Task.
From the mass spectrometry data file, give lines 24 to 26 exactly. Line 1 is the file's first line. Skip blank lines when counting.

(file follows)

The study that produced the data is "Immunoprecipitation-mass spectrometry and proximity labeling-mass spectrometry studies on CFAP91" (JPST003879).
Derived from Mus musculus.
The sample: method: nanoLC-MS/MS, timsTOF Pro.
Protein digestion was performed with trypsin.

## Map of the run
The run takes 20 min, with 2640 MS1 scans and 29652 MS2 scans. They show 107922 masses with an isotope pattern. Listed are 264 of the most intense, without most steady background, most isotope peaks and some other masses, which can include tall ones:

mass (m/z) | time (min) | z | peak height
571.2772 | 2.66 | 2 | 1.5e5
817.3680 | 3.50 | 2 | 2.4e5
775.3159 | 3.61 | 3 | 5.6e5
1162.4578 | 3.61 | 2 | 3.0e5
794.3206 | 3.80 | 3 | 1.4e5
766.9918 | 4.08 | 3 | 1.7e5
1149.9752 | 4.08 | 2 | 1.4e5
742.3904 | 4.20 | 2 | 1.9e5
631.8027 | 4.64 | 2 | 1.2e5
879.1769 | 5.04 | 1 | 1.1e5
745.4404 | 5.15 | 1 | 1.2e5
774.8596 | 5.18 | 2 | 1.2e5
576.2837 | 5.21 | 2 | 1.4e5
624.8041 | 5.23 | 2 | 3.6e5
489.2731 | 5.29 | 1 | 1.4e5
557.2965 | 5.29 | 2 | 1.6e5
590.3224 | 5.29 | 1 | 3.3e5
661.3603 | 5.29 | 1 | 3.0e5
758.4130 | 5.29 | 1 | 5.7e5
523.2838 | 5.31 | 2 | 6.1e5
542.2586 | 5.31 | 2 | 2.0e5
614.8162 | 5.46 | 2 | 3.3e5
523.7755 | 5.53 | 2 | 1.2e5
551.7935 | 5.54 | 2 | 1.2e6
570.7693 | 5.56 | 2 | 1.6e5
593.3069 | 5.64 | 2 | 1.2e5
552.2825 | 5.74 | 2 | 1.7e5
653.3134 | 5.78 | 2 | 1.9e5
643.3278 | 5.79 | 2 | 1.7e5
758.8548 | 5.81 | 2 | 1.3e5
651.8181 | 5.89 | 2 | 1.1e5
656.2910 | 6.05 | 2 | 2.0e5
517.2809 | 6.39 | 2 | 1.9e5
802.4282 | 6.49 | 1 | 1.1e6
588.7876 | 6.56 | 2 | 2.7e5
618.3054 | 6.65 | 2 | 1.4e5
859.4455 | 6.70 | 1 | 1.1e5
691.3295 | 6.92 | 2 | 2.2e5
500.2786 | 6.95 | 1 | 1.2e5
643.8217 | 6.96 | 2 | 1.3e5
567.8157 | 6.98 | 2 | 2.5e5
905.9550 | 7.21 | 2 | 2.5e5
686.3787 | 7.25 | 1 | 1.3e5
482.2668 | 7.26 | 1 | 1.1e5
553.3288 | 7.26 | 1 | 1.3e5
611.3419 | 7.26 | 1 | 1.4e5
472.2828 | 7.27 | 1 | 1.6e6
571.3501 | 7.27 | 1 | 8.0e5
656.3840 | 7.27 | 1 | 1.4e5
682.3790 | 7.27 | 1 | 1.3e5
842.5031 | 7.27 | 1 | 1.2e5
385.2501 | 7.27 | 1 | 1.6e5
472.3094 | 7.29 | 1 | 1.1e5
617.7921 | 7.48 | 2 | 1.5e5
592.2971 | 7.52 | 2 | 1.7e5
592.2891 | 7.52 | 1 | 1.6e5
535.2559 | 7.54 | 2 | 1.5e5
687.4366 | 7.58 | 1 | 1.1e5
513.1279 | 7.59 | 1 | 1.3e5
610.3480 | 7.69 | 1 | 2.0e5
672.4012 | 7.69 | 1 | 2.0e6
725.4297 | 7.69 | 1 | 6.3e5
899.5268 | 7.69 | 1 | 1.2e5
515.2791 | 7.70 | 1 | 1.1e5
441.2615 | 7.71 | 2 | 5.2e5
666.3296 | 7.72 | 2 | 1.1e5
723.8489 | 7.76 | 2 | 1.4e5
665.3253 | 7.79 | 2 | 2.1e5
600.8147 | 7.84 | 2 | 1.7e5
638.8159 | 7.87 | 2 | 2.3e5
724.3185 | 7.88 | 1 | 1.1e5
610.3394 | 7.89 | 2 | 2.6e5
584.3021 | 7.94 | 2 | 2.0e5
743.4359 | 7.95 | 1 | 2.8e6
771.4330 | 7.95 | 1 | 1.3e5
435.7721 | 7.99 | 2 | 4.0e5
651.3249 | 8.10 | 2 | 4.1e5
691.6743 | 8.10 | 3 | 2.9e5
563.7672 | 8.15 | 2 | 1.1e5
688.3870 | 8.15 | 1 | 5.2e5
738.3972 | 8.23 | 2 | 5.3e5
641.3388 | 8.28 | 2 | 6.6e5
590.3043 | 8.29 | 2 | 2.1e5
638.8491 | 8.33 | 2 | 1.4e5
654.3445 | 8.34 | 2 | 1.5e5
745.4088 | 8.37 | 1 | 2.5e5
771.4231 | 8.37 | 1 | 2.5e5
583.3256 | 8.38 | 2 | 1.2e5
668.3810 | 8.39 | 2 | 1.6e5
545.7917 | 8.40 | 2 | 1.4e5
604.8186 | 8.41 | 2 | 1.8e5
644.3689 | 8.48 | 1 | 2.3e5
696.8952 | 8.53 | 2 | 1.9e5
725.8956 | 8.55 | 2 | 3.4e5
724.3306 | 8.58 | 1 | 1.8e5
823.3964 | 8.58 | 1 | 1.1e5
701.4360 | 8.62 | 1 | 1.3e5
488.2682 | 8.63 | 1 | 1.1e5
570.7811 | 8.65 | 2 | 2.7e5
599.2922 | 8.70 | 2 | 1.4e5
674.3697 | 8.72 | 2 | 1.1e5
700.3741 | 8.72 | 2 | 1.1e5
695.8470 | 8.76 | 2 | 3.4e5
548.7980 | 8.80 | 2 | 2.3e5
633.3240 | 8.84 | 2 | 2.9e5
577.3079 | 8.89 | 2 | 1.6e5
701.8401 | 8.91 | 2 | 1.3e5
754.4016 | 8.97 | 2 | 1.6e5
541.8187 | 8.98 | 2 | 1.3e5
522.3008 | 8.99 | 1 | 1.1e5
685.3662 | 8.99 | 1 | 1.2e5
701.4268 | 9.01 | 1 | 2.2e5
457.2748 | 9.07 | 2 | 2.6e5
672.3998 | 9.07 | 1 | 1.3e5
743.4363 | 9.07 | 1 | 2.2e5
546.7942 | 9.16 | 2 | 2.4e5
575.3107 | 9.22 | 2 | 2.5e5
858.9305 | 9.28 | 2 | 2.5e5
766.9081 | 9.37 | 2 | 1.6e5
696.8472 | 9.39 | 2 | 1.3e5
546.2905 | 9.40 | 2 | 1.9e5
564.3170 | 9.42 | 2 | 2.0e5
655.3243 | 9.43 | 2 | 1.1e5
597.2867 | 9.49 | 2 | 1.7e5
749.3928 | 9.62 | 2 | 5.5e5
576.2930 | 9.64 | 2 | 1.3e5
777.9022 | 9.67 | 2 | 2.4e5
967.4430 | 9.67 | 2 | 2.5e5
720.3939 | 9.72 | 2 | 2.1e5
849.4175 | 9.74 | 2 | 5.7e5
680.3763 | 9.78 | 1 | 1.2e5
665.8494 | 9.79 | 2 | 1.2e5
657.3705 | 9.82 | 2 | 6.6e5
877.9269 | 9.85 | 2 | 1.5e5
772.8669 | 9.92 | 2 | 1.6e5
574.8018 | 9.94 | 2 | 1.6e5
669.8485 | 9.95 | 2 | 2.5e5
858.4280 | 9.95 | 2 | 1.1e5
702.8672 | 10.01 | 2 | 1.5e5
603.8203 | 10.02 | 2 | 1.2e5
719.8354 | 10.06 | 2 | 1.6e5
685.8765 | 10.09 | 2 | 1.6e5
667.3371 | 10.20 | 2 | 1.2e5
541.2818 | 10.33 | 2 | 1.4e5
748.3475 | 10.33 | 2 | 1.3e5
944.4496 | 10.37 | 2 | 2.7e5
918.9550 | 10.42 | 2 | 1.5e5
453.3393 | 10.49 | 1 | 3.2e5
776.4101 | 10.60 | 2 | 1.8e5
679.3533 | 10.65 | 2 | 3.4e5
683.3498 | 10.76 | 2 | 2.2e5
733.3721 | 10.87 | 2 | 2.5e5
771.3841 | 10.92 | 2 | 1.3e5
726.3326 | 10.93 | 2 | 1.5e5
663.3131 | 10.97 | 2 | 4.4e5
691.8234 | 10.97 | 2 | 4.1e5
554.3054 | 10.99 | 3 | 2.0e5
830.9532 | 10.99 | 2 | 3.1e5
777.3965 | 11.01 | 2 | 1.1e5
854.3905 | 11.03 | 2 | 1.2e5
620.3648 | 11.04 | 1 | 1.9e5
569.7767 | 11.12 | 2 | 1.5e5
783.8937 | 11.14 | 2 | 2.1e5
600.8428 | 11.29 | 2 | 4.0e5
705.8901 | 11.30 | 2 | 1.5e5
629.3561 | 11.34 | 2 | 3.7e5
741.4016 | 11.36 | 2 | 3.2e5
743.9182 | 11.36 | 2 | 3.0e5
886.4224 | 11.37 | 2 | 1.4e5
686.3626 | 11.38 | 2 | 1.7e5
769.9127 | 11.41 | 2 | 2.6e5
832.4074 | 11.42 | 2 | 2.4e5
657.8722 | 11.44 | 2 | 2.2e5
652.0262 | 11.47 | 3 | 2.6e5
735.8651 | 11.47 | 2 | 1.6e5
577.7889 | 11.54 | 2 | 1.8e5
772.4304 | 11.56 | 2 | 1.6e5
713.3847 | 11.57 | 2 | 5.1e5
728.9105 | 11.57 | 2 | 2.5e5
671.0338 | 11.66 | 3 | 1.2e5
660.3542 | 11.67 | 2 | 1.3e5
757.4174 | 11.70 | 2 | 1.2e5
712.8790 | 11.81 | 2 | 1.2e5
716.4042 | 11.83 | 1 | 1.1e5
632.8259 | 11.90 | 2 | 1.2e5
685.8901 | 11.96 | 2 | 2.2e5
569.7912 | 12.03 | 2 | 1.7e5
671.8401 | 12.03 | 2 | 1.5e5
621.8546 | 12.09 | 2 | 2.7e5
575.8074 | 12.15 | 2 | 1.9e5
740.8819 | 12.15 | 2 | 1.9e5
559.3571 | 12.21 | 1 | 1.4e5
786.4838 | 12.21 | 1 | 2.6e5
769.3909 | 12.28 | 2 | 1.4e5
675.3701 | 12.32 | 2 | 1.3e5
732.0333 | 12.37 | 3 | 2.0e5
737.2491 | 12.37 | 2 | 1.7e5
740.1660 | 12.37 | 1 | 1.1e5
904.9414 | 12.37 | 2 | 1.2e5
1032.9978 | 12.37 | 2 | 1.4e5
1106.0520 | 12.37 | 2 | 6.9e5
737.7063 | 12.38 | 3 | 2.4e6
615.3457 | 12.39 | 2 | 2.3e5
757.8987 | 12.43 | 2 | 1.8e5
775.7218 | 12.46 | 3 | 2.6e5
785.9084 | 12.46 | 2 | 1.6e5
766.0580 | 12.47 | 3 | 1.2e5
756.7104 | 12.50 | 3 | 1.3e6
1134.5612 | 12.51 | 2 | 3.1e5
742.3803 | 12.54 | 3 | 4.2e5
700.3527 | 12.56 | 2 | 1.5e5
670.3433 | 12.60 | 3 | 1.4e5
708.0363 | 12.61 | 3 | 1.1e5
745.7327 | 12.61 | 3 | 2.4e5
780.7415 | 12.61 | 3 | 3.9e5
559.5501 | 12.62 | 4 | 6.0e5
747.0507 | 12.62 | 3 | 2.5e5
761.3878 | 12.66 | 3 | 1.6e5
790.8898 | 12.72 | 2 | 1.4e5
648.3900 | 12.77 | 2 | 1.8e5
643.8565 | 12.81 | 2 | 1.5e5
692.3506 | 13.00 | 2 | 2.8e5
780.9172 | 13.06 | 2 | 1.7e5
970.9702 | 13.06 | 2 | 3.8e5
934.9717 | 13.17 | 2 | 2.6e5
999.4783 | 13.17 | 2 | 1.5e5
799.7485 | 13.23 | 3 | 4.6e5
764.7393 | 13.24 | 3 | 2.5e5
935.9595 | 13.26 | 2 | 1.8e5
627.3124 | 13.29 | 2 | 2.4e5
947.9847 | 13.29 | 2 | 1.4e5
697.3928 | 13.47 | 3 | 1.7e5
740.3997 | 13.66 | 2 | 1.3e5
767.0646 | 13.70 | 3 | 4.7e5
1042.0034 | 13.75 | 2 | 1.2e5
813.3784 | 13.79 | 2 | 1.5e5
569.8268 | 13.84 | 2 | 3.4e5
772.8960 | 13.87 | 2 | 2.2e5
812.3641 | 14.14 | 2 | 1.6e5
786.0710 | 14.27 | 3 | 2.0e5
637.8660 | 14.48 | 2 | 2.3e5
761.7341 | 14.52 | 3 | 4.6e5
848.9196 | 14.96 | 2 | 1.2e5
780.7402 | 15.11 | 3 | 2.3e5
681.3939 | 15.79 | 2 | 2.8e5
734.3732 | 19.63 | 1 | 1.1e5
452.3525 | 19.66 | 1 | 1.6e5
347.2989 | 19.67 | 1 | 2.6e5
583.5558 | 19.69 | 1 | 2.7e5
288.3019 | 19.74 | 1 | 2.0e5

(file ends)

590.3224 | 5.29 | 1 | 3.3e5
661.3603 | 5.29 | 1 | 3.0e5
758.4130 | 5.29 | 1 | 5.7e5